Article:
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| 9 minutes read

Immigration detention, mental illness and reasonable adjustments.

In R (VC) v SSHD [2018] EWCA Civ 57The Court of Appeal has partially upheld the appeal of VC against the judgment of HHJ Seys Llewellyn QC that VC was not unlawfully detained in immigration detention between 30 June 2014 and 3 April 2015.  The first instance judge had held that VC had been unlawfully detained between 3 and 27 April 2015, when a direction was made for his transfer to a psychiatric hospital where he was subsequently detained under section 3 MHA.  VC has since been granted indefinite leave to remain.

It was common ground that the Secretary of State had misinterpreted her previous policy on  immigration detention which provided that "those suffering from serious mental illness which cannot be satisfactorily managed within detention" are considered "suitable for detention in only very exceptional circumstances",

On appeal the Secretary of State argued that although there had been a failure to enquire into VC ‘s known mental illness and to follow this up, this did not bear on the decision to detain him; however this submission was rejected.

Importantly Beatson LJ held that VC was entitled to compensatory damages for the whole period of unlawful detention.  The questions that had to be determined were:

“(a) Could the Secretary of State have lawfully detained the appellant, i.e.

(i) Was it rationally open to the Secretary of State to conclude that the appellant's mental illness could be satisfactorily managed in detention? (considered at [69] – [85] below.)

(ii) If not, was it rationally open to the Secretary of State to conclude that "very exceptional circumstances" applied so as to justify the appellant's detention in any event? (considered at [86] – [97] below.)

(b) Can the Secretary of State demonstrate, on the balance of probabilities, that she would have detained the appellant in any event? (considered at [98] – [100] below.)”

“Satisfactory management” includes preventing a deterioration, and in the current case there was ample evidence from an early stage of the risk of VC’s condition deteriorating.  Furthermore the Secretary of State should have taken  into account the availability of treatment options in the community such as a Compulsory Treatment Order had he been released in Scotland.  In relation to (b) the burden lay on the Secretary of State to show that she would, in fact, have detained VC.  The Secretary of State decided not to submit any evidence, and on the evidence available the court was not satisfied that VC would have been detained.  Damages were therefore to be assessed on the basis that between 30 June 2014 and 2 April 2015 VC would have been in the community and for the remainder he would have been in a psychiatric unit rather than detention.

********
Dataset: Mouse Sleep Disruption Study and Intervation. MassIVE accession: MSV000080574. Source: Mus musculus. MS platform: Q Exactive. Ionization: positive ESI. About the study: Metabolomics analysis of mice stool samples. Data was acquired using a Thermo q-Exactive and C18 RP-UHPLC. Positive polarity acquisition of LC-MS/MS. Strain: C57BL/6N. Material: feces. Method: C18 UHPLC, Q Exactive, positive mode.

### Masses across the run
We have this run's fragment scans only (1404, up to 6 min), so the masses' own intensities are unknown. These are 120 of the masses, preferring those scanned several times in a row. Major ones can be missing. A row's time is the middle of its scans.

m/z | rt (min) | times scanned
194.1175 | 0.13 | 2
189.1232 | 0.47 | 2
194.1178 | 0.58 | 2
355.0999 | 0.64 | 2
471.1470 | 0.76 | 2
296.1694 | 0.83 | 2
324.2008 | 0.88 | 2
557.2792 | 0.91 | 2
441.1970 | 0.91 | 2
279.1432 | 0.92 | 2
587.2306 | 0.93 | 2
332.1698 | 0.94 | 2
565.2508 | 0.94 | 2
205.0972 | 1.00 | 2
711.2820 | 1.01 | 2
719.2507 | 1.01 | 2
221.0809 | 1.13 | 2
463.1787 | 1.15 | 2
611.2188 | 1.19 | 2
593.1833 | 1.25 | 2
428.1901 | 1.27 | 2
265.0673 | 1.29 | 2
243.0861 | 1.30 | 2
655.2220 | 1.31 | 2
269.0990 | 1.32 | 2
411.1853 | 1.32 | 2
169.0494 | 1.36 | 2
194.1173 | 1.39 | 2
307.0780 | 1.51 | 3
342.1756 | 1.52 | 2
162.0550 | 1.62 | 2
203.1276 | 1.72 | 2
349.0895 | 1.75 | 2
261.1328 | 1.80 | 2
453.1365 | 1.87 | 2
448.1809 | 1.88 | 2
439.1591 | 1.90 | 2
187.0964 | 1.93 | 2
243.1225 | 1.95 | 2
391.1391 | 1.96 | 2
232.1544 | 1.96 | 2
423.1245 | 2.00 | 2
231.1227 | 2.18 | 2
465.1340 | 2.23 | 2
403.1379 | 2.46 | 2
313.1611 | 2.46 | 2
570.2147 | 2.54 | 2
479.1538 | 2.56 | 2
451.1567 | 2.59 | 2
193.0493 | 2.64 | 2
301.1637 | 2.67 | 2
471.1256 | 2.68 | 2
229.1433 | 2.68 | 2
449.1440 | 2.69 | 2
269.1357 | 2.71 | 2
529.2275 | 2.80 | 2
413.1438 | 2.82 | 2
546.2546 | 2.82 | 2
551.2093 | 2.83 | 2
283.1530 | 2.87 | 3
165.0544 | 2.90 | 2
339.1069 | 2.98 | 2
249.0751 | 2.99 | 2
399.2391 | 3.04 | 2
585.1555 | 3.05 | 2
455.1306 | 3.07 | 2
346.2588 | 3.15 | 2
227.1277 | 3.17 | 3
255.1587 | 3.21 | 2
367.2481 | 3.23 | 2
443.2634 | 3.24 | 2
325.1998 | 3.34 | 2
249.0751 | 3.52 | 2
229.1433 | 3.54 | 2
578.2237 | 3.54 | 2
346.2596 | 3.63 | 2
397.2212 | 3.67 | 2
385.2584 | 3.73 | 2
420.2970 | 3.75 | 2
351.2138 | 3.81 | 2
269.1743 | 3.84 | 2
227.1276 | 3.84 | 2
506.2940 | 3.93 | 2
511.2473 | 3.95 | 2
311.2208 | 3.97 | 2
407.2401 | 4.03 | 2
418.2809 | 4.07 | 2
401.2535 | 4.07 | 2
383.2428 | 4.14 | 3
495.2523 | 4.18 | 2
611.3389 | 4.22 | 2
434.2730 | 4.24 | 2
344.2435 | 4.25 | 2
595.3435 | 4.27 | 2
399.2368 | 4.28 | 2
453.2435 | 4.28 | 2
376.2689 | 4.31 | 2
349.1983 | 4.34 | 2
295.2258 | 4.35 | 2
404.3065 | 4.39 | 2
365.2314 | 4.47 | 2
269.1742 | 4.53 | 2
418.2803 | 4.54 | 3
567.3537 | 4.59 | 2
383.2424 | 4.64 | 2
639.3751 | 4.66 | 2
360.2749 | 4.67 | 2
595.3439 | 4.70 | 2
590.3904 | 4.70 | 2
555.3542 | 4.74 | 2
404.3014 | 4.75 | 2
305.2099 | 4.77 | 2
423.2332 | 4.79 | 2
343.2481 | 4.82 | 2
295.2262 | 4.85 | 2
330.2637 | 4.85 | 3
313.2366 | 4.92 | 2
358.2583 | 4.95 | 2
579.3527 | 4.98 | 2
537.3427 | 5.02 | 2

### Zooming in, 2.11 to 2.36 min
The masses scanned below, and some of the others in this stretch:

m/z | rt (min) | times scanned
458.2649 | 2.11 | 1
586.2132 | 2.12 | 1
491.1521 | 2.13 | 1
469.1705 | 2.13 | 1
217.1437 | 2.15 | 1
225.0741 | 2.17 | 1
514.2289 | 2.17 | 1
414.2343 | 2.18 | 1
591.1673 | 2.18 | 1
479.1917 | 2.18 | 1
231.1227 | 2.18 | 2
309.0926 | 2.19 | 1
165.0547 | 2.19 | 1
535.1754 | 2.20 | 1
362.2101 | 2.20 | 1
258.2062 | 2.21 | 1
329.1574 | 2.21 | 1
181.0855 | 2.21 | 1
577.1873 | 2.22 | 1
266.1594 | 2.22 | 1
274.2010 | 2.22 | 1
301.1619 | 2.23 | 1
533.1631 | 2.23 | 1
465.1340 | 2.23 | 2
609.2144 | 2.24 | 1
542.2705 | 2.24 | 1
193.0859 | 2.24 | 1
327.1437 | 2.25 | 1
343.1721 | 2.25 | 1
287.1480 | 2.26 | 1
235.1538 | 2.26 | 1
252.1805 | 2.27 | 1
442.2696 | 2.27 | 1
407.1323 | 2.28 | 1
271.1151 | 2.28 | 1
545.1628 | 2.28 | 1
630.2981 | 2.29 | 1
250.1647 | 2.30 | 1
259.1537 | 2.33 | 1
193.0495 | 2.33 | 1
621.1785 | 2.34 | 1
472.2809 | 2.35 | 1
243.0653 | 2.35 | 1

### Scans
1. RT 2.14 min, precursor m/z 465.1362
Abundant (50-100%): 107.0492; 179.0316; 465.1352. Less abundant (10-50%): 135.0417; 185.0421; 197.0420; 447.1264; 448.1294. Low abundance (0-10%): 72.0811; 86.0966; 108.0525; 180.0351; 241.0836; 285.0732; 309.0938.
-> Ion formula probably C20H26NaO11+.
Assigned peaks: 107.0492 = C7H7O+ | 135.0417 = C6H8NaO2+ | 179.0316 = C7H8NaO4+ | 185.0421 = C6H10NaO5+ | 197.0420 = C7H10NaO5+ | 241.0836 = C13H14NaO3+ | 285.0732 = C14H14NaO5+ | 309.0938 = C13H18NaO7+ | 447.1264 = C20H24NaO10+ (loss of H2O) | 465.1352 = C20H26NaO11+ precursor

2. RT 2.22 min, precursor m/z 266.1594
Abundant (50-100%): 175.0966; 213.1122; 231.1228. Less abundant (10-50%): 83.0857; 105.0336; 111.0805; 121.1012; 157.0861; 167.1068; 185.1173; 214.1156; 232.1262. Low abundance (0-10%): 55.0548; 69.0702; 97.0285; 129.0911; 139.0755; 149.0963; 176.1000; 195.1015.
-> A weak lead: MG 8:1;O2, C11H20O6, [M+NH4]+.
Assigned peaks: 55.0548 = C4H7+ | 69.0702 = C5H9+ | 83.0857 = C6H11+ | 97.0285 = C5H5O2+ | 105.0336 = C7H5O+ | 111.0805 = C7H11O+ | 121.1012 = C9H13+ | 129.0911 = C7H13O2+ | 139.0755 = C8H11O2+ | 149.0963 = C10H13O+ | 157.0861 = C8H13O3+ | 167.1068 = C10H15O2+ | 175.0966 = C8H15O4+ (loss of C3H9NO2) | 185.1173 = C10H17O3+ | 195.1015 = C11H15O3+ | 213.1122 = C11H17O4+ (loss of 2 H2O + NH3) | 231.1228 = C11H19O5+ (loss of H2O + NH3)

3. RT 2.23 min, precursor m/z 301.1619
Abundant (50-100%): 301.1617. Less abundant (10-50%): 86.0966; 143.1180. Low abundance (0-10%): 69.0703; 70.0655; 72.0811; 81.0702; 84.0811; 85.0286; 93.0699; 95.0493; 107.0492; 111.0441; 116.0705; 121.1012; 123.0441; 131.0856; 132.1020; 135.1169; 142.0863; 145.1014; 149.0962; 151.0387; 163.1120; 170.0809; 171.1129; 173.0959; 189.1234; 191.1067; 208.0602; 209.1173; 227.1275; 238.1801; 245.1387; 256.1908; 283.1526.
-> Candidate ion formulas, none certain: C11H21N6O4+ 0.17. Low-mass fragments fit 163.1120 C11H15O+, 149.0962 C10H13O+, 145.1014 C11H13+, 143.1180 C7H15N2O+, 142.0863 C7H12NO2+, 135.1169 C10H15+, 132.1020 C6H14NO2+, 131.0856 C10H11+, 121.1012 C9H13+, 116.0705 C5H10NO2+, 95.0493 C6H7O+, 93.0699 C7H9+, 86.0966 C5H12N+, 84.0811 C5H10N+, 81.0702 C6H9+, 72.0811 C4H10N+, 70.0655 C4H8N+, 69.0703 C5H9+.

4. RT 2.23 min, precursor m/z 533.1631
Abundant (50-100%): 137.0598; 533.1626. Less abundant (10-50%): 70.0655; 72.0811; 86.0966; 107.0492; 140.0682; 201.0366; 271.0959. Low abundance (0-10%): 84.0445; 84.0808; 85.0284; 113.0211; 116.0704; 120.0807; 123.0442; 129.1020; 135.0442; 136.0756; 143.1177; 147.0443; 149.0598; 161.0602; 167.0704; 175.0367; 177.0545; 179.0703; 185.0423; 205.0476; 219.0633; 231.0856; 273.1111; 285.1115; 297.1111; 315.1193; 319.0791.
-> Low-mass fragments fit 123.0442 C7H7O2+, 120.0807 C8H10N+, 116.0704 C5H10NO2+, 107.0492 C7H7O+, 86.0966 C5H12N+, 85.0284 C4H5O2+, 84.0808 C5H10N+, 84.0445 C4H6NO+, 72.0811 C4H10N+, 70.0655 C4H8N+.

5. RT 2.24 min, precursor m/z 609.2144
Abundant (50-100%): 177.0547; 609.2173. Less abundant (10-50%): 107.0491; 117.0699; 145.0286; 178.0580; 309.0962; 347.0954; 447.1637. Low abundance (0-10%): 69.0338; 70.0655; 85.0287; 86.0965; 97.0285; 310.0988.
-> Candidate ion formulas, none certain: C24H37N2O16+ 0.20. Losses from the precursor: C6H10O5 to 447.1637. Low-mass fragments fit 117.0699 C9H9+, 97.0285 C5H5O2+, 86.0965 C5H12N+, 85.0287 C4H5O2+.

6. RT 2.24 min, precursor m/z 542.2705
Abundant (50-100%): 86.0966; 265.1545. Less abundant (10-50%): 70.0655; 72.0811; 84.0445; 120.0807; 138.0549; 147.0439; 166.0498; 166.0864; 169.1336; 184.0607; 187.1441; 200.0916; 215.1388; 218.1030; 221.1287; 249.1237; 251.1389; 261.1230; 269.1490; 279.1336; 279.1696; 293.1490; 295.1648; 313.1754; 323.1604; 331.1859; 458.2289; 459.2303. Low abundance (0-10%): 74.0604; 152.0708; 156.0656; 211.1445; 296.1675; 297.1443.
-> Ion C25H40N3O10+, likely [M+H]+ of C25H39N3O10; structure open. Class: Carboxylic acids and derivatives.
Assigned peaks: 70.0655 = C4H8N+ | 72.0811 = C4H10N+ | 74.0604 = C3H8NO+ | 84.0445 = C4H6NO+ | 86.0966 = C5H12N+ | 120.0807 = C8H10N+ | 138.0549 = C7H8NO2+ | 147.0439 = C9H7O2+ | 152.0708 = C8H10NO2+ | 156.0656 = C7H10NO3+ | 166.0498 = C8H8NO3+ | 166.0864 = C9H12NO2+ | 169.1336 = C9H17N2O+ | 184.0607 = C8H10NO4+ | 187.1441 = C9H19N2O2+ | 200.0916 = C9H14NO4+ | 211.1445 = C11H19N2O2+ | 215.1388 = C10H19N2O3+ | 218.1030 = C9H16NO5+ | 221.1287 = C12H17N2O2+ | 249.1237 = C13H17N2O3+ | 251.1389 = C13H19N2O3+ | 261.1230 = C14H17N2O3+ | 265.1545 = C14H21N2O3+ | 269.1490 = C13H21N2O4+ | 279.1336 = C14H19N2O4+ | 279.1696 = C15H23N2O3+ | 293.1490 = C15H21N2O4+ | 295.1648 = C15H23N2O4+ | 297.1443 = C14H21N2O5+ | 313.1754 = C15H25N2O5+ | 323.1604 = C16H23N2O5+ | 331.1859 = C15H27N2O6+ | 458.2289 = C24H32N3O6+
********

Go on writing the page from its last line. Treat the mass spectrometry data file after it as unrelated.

VC’s claimed that his detention violated Article 3 was rejected at first instance.  Here the court commented:

  1. “(c) What does article 3 require? The judgment of the ECtHR in Kudla v Poland[2000] ECHR 512, (2002) 35 EHRR 198 is a helpful starting point. In that case, after referring to the absolute terms of the prohibition of inhuman or degrading treatment, the Court stated (at [91]) that "ill-treatment must attain a minimum level of severity if it is to fall within the scope of Article 3" and "the assessment of that minimum is, in the nature of things, relative". It depends on all the circumstances of the case, such as the nature and context of the treatment, the manner and method of its execution, its duration, its physical or mental effects and, in some instances, the sex, age and state of health of the victim.
  1. The Court also stated (see [92]) that while treatment can be deemed to be degrading because it was "such as to arouse in the victims feelings of fear, anguish and inferiority capable of humiliating and debasing them", "the Court has consistently stressed that the suffering and humiliation involved must in any event go beyond that inevitable element of suffering or humiliation connected with a given form of legitimate treatment or punishment". It recognised (at [93]) that measures depriving a person of his liberty may often involve such an element but that detention on remand does not in itself raise an issue under article 3. It also stated that article 3 cannot be interpreted as laying down a general obligation to release a detainee on health grounds or to place him in a civil hospital to enable him to obtain a particular kind of medical treatment. What article 3 requires a State to ensure is: